PCA on data having more dimensions than observations [duplicate]

I have a 73 by 426 matrix, where 73 is the number of my observations, and 426 is the number of my features/dimensions. When I perform the PCA, I expect to get a 73 by 426 score matrix; instead, I get a 73 by 72 matrix. I assume this is because I have more dimensions than observations. Is there a way to overcome this problem?

Here is my code in Matlab:

[coeff,score,~,~,explained] = pca(class1Sgn);

marked as duplicate by gung♦, kjetil b halvorsen, usεr11852, SmallChess, JohnKApr 7 '17 at 7:54

• Partial least squares is a kind of predictive PCA useful in your specific instance with more features than data. – Mike Hunter Apr 6 '17 at 16:29
• Is this a pca function you wrote? Some environment details would be helpful. – Matt L. Apr 6 '17 at 16:31
• no this is the function provided by MATLAB – xava Apr 6 '17 at 16:47
• why do you expect 73 by 426 score matrix? – Aksakal Apr 6 '17 at 17:15
• I think you will find the information you need in the linked thread. Please read it. If it isn't what you want / you still have a question afterwards, come back here & edit your question to state what you learned & what you still need to know. Then we can provide the information you need without just duplicating material elsewhere that already didn't help you. – gung Apr 6 '17 at 20:08

Took some digging, but if you look at the MATLAB documentation it uses the SVD function to accomplish this task. If you look at the SVD documentation it states:

https://www.mathworks.com/help/matlab/ref/svd.html

[m-by-n matrix A]

m > n — Only the first n columns of U are computed, and S is n-by-n.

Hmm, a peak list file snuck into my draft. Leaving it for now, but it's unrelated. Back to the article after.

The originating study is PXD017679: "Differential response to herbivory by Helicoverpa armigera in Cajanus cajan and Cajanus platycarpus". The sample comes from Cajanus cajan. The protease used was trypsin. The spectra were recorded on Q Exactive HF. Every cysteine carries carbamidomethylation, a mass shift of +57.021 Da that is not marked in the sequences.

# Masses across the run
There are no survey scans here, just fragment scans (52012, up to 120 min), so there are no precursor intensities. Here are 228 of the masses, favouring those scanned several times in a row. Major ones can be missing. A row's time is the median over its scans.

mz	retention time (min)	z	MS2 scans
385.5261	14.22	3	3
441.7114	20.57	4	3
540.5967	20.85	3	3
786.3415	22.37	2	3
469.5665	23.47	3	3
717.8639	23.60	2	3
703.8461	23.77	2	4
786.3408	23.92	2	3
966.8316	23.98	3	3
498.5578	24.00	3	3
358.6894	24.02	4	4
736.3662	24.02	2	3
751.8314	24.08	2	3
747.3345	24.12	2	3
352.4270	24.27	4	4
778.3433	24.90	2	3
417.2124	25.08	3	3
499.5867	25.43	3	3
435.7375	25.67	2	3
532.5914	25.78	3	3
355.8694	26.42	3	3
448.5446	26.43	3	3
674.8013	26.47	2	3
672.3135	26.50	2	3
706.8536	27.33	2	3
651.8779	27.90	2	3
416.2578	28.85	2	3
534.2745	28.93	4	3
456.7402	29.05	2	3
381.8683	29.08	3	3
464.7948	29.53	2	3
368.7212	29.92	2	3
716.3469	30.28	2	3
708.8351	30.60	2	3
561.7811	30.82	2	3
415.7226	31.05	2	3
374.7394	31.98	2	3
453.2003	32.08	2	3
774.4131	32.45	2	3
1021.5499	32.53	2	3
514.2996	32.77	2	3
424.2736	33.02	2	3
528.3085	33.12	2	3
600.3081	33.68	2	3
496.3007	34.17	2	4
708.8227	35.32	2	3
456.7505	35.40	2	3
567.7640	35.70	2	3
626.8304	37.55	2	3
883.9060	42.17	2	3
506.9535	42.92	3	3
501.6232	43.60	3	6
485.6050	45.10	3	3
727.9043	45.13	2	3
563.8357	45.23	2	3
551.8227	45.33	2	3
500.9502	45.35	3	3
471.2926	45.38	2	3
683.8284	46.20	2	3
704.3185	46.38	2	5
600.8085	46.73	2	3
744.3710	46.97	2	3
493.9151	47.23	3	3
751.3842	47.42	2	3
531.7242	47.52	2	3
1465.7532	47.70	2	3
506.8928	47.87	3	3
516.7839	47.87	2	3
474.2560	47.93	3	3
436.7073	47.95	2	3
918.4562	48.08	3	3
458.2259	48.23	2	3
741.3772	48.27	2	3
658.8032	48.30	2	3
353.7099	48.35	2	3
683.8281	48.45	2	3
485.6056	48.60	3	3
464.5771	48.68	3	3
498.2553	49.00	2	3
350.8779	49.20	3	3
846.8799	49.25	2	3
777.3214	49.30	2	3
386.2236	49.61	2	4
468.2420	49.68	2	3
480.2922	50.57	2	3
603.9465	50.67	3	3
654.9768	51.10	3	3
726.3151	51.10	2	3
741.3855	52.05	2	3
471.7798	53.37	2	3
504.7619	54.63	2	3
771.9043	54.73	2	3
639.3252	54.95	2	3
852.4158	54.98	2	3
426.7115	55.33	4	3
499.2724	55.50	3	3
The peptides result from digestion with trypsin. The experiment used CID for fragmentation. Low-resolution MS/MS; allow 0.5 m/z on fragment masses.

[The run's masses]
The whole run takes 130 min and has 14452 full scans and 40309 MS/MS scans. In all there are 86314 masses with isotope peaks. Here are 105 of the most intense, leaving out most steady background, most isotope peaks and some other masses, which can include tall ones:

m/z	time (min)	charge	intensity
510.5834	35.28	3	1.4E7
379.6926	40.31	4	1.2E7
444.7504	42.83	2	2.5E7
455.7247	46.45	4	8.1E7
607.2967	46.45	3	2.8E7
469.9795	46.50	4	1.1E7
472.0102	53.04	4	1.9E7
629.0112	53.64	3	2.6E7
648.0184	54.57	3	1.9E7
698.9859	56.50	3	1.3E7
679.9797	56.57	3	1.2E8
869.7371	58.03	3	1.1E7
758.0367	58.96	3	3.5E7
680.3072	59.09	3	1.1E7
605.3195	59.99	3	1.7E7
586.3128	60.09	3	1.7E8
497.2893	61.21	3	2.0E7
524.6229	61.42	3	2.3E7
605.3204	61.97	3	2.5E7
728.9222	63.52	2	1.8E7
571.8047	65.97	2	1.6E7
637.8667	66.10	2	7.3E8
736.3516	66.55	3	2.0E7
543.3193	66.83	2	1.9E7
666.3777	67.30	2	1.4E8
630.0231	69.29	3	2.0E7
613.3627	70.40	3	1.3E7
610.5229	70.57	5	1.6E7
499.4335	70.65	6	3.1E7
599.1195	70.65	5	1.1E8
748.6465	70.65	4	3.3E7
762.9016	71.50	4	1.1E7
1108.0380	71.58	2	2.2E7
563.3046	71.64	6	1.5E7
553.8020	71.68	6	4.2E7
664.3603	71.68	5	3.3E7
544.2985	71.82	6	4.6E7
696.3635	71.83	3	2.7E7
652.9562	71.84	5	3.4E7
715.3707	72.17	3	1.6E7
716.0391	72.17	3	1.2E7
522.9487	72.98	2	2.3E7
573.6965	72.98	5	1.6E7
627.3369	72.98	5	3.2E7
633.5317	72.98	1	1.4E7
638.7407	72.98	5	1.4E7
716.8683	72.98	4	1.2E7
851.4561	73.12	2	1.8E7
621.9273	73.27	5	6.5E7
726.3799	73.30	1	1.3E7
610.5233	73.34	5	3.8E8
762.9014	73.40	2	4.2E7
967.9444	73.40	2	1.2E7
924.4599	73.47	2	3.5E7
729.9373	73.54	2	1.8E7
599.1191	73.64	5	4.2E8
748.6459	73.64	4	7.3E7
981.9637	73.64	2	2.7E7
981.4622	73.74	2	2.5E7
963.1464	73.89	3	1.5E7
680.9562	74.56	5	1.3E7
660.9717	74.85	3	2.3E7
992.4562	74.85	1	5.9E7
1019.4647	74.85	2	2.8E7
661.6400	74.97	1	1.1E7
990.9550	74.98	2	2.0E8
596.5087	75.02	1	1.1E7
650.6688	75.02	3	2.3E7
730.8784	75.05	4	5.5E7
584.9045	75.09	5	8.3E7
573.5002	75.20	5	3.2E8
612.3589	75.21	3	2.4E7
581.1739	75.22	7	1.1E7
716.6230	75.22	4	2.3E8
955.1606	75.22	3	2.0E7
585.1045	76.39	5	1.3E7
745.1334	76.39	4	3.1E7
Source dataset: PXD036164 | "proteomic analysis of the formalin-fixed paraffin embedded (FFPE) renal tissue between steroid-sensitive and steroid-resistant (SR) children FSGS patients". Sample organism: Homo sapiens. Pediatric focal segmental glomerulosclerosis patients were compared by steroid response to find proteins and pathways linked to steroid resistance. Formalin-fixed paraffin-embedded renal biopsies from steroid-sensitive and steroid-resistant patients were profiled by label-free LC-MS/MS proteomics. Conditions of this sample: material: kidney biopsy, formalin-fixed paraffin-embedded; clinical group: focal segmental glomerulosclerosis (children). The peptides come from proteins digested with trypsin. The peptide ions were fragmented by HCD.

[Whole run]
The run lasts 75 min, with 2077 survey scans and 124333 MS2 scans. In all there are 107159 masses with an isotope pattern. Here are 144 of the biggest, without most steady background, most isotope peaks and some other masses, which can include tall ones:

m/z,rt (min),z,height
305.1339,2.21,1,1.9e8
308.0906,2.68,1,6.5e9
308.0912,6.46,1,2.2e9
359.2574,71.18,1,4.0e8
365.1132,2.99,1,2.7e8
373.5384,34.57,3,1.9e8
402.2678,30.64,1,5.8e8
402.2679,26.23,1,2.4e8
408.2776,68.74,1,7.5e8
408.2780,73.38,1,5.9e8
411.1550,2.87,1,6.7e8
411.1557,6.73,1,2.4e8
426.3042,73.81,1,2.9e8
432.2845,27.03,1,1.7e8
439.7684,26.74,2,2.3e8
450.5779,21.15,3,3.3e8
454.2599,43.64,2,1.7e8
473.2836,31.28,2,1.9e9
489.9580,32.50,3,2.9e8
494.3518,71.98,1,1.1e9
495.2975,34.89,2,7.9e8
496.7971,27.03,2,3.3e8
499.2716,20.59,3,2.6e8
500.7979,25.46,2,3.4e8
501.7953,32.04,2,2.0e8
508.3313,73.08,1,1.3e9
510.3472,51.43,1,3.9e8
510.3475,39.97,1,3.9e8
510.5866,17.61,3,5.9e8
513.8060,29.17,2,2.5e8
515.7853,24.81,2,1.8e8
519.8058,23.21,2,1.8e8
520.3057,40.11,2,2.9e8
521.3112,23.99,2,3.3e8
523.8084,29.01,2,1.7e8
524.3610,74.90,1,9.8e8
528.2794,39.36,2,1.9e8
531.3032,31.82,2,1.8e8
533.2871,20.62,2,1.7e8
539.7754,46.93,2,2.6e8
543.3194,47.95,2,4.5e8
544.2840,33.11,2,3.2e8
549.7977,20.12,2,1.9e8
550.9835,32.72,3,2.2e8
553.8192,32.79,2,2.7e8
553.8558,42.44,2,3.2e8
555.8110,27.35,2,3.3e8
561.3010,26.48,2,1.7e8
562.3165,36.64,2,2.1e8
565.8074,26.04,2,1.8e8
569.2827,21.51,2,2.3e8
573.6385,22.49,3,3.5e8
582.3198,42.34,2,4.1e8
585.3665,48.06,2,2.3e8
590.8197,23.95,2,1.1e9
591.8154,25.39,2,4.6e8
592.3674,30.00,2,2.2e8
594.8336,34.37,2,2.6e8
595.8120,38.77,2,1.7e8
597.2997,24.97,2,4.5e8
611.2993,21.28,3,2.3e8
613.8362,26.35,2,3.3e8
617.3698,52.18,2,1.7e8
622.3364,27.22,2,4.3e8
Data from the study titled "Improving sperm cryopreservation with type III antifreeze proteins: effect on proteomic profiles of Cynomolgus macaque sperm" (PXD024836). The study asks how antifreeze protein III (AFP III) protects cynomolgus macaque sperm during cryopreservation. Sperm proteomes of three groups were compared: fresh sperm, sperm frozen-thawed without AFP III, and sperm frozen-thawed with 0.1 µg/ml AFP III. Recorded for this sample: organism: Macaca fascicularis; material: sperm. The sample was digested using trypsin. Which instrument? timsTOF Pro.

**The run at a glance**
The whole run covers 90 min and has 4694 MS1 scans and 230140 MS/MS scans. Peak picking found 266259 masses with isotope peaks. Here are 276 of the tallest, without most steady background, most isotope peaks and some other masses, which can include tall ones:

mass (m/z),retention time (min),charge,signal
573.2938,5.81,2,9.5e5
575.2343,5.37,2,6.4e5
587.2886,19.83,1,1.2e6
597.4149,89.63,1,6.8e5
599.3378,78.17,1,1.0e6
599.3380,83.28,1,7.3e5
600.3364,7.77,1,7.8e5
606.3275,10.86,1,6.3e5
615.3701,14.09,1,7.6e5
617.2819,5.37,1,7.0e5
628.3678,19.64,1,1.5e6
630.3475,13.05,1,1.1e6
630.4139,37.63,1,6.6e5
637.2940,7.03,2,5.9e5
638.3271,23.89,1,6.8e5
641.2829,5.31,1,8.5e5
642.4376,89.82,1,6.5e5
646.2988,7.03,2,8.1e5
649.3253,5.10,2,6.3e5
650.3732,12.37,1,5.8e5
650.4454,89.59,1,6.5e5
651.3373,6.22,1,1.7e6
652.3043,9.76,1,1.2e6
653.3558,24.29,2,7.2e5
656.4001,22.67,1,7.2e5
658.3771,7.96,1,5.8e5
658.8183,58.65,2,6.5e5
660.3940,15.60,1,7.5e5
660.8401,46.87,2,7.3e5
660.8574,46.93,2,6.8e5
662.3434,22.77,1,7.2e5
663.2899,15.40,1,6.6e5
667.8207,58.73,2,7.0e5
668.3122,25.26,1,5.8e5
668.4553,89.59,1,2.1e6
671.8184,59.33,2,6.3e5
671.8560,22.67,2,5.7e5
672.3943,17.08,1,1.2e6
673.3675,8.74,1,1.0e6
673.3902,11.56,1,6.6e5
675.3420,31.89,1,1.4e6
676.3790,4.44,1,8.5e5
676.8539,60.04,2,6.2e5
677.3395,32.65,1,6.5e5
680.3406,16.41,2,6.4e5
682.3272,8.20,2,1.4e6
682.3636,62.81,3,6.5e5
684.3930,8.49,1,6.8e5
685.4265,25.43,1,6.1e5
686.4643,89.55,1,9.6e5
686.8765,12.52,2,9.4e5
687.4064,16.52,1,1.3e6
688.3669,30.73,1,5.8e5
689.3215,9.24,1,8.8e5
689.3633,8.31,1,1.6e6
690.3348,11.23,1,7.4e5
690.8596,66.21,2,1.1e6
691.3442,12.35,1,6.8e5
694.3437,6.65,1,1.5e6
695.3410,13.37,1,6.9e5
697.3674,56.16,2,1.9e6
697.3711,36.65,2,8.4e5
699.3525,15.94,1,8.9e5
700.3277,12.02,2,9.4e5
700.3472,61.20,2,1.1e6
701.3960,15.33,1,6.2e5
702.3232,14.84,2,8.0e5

m = n — svd(A,'econ') is equivalent to svd(A).

m < n — Only the first m columns of V are computed, and S is m-by-m.

And then if you take what @user3348782 said you lose 1 degree of freedom when you do PCA and the result is a m-by-(m-1) matrix.

Recall that principal components are, by construction, orthogonal. Your original data has a rank of 73 at most, so you cannot derive more than 73 principal components from it. In fact you will lose a degree of freedom yielding 72 PC's.

But what in the world do you plan on doing with 72 principal components?

I can't suggest whether to go this route without knowing your use case, but using a handful of principal components (the first 5-10 for instance) out of your 72 is done in some cases. Things can go wrong in PCA, even for the first few PC's, if your eigenvalues/scree plot do not show those first PC's having much larger eigenvalues than the others.

There is no way for PCA to give you a 73 by 436 score matrix. You could force factor analysis to do it, but I don't think you would yield anything useful. If going the PCA route, you could bootstrap several estimates to test the stability of your first few principal components.

https://arxiv.org/pdf/0911.3827.pdf

https://stats.stackexchange.com/a/45859/69090